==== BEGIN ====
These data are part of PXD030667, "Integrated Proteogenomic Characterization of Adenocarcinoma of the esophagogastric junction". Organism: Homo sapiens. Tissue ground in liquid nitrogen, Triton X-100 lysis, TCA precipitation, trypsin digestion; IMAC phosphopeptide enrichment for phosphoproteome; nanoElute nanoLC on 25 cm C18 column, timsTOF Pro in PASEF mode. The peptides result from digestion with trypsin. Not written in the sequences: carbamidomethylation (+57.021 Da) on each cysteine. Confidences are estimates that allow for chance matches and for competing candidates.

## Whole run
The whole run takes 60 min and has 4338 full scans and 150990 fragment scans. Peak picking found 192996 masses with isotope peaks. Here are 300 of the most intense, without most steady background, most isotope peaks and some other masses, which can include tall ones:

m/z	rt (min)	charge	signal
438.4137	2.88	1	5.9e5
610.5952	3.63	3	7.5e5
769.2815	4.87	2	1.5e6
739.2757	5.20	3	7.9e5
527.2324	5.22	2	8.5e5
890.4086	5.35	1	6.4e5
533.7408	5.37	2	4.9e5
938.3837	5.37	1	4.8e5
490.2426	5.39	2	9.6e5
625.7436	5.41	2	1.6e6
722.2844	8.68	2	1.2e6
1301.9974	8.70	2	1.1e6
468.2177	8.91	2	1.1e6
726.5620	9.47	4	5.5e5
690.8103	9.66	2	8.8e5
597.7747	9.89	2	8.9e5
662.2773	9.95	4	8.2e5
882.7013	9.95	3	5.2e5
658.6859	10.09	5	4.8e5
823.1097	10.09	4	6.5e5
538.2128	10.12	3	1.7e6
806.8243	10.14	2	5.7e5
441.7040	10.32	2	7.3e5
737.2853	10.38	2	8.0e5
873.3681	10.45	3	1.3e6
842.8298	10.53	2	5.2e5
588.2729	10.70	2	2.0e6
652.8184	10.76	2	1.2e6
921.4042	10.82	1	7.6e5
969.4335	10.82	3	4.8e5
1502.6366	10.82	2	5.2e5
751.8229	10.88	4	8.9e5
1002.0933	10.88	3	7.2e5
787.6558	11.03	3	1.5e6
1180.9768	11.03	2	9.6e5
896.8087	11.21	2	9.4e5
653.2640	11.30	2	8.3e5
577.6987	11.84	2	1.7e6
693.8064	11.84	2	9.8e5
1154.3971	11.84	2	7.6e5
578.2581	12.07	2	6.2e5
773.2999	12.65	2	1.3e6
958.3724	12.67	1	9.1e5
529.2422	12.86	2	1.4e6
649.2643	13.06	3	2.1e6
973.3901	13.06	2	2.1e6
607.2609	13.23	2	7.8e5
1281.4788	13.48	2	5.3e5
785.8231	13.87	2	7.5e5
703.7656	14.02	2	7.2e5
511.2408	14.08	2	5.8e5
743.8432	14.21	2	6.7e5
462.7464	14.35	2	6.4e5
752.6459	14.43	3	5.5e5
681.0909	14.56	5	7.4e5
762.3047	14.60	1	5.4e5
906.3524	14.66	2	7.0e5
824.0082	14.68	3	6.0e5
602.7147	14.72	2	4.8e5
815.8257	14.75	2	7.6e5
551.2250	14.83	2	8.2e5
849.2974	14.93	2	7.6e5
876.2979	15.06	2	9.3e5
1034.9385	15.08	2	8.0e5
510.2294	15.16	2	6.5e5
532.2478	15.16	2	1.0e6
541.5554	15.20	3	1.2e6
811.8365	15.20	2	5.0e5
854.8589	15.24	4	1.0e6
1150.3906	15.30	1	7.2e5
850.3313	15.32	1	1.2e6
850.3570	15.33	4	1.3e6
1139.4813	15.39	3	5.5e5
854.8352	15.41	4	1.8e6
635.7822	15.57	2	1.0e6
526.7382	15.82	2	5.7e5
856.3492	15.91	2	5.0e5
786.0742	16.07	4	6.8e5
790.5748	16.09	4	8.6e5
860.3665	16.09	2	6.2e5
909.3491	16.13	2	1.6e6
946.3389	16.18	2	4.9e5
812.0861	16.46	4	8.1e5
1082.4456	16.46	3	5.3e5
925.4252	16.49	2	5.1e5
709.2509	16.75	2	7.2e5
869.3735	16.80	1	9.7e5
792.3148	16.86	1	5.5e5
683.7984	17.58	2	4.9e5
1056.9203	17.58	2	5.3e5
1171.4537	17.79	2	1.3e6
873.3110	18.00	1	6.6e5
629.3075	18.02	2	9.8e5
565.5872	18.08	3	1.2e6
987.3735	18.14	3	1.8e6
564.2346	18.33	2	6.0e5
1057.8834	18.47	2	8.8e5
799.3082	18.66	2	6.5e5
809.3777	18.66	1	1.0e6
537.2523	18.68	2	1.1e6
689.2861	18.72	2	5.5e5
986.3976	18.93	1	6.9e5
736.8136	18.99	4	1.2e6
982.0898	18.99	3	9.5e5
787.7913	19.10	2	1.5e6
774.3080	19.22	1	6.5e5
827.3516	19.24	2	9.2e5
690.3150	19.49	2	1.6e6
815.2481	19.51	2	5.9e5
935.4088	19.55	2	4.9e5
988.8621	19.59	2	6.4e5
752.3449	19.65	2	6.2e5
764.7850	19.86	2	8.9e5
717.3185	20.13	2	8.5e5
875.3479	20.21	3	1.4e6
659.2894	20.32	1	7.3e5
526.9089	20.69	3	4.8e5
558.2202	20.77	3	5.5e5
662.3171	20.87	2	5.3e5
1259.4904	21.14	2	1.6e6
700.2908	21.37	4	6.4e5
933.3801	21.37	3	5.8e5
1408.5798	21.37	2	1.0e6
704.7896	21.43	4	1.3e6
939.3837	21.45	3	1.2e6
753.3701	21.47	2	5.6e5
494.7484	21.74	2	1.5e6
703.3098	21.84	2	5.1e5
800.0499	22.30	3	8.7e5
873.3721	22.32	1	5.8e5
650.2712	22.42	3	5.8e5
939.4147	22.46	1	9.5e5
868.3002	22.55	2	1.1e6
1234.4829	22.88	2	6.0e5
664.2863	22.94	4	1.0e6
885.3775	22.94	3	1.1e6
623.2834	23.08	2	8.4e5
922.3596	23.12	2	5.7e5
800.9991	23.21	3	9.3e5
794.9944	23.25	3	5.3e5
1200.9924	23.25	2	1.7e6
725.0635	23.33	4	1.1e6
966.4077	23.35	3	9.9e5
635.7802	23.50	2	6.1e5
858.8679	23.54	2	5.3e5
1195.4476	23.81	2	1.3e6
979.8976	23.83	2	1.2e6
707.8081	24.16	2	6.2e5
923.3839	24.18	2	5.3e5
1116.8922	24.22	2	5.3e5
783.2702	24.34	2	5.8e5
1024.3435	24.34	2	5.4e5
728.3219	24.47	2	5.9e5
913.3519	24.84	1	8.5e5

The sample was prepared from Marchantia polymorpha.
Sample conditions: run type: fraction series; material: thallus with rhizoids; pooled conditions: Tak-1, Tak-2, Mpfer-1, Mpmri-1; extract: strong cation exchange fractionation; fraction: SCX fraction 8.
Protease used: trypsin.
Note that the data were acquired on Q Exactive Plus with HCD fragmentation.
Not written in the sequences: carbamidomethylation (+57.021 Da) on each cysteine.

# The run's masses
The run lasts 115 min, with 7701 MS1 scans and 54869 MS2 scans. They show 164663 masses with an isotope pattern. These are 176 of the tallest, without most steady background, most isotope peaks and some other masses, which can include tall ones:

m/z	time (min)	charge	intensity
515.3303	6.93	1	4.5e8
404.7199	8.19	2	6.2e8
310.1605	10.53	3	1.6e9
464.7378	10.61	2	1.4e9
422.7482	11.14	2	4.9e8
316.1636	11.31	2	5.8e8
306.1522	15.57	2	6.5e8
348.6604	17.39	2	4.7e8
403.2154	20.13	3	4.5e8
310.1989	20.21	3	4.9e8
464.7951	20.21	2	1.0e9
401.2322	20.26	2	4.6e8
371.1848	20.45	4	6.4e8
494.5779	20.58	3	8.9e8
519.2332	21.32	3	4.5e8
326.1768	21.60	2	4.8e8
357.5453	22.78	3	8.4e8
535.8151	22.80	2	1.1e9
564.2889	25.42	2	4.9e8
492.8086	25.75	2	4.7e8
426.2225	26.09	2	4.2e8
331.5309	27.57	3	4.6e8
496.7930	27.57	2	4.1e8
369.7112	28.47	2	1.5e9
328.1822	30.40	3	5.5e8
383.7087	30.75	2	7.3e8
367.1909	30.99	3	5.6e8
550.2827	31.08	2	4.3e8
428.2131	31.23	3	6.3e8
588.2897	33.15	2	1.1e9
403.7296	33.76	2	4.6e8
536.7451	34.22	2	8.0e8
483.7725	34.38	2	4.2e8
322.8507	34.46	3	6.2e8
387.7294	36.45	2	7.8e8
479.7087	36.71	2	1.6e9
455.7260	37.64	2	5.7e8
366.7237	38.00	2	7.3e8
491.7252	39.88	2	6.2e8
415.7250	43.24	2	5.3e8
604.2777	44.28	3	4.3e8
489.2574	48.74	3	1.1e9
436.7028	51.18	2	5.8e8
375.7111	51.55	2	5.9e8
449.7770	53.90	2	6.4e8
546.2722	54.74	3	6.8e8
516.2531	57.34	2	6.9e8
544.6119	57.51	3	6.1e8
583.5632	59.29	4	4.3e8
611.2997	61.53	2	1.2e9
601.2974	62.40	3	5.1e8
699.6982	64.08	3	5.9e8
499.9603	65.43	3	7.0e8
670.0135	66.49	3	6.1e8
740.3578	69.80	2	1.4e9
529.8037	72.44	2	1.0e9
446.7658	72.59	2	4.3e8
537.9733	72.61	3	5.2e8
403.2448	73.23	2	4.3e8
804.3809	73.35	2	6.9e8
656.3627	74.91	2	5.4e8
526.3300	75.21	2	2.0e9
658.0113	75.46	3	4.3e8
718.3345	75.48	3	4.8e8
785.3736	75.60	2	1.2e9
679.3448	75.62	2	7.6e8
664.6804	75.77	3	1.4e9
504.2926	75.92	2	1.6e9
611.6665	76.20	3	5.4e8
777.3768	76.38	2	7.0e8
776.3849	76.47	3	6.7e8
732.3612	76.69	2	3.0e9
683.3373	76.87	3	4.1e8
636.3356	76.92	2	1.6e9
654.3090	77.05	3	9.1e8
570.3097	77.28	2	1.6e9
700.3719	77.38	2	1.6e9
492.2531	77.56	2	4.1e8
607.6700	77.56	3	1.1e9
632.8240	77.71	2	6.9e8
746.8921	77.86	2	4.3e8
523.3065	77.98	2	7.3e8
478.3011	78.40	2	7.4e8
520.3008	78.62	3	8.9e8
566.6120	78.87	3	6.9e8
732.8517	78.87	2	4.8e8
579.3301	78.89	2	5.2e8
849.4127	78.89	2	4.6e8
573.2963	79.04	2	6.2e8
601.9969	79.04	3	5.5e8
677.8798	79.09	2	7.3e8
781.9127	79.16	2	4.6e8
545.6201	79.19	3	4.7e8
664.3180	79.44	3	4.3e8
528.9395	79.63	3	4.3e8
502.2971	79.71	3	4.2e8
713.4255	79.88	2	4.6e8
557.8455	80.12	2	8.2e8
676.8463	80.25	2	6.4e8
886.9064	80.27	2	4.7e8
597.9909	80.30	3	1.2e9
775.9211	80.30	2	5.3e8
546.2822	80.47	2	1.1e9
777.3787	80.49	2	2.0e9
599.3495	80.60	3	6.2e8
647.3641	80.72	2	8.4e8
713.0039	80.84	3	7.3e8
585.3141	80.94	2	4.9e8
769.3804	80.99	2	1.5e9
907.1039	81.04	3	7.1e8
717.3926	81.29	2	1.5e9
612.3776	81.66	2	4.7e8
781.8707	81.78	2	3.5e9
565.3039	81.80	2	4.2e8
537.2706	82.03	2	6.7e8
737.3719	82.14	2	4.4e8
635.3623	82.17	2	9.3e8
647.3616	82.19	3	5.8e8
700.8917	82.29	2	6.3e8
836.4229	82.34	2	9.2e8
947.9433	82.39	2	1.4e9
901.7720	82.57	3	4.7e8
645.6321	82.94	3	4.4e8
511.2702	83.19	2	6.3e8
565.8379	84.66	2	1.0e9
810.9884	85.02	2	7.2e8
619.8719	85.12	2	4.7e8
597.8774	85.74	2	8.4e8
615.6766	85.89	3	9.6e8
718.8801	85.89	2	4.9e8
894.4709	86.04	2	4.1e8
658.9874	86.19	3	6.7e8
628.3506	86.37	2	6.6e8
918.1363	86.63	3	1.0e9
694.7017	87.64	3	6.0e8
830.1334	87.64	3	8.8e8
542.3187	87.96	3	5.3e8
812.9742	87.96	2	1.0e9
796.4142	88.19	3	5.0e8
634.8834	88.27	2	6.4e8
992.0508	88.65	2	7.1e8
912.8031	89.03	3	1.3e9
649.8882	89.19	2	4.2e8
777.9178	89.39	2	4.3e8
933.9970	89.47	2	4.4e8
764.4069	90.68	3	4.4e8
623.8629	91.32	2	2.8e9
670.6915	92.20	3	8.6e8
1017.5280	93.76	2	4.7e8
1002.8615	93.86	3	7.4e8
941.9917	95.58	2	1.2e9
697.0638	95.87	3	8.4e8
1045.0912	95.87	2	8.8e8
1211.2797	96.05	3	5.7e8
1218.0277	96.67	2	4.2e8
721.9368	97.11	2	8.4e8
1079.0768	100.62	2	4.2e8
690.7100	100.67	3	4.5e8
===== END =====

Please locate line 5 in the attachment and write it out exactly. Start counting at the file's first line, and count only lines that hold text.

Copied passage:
438.4137	2.88	1	5.9e5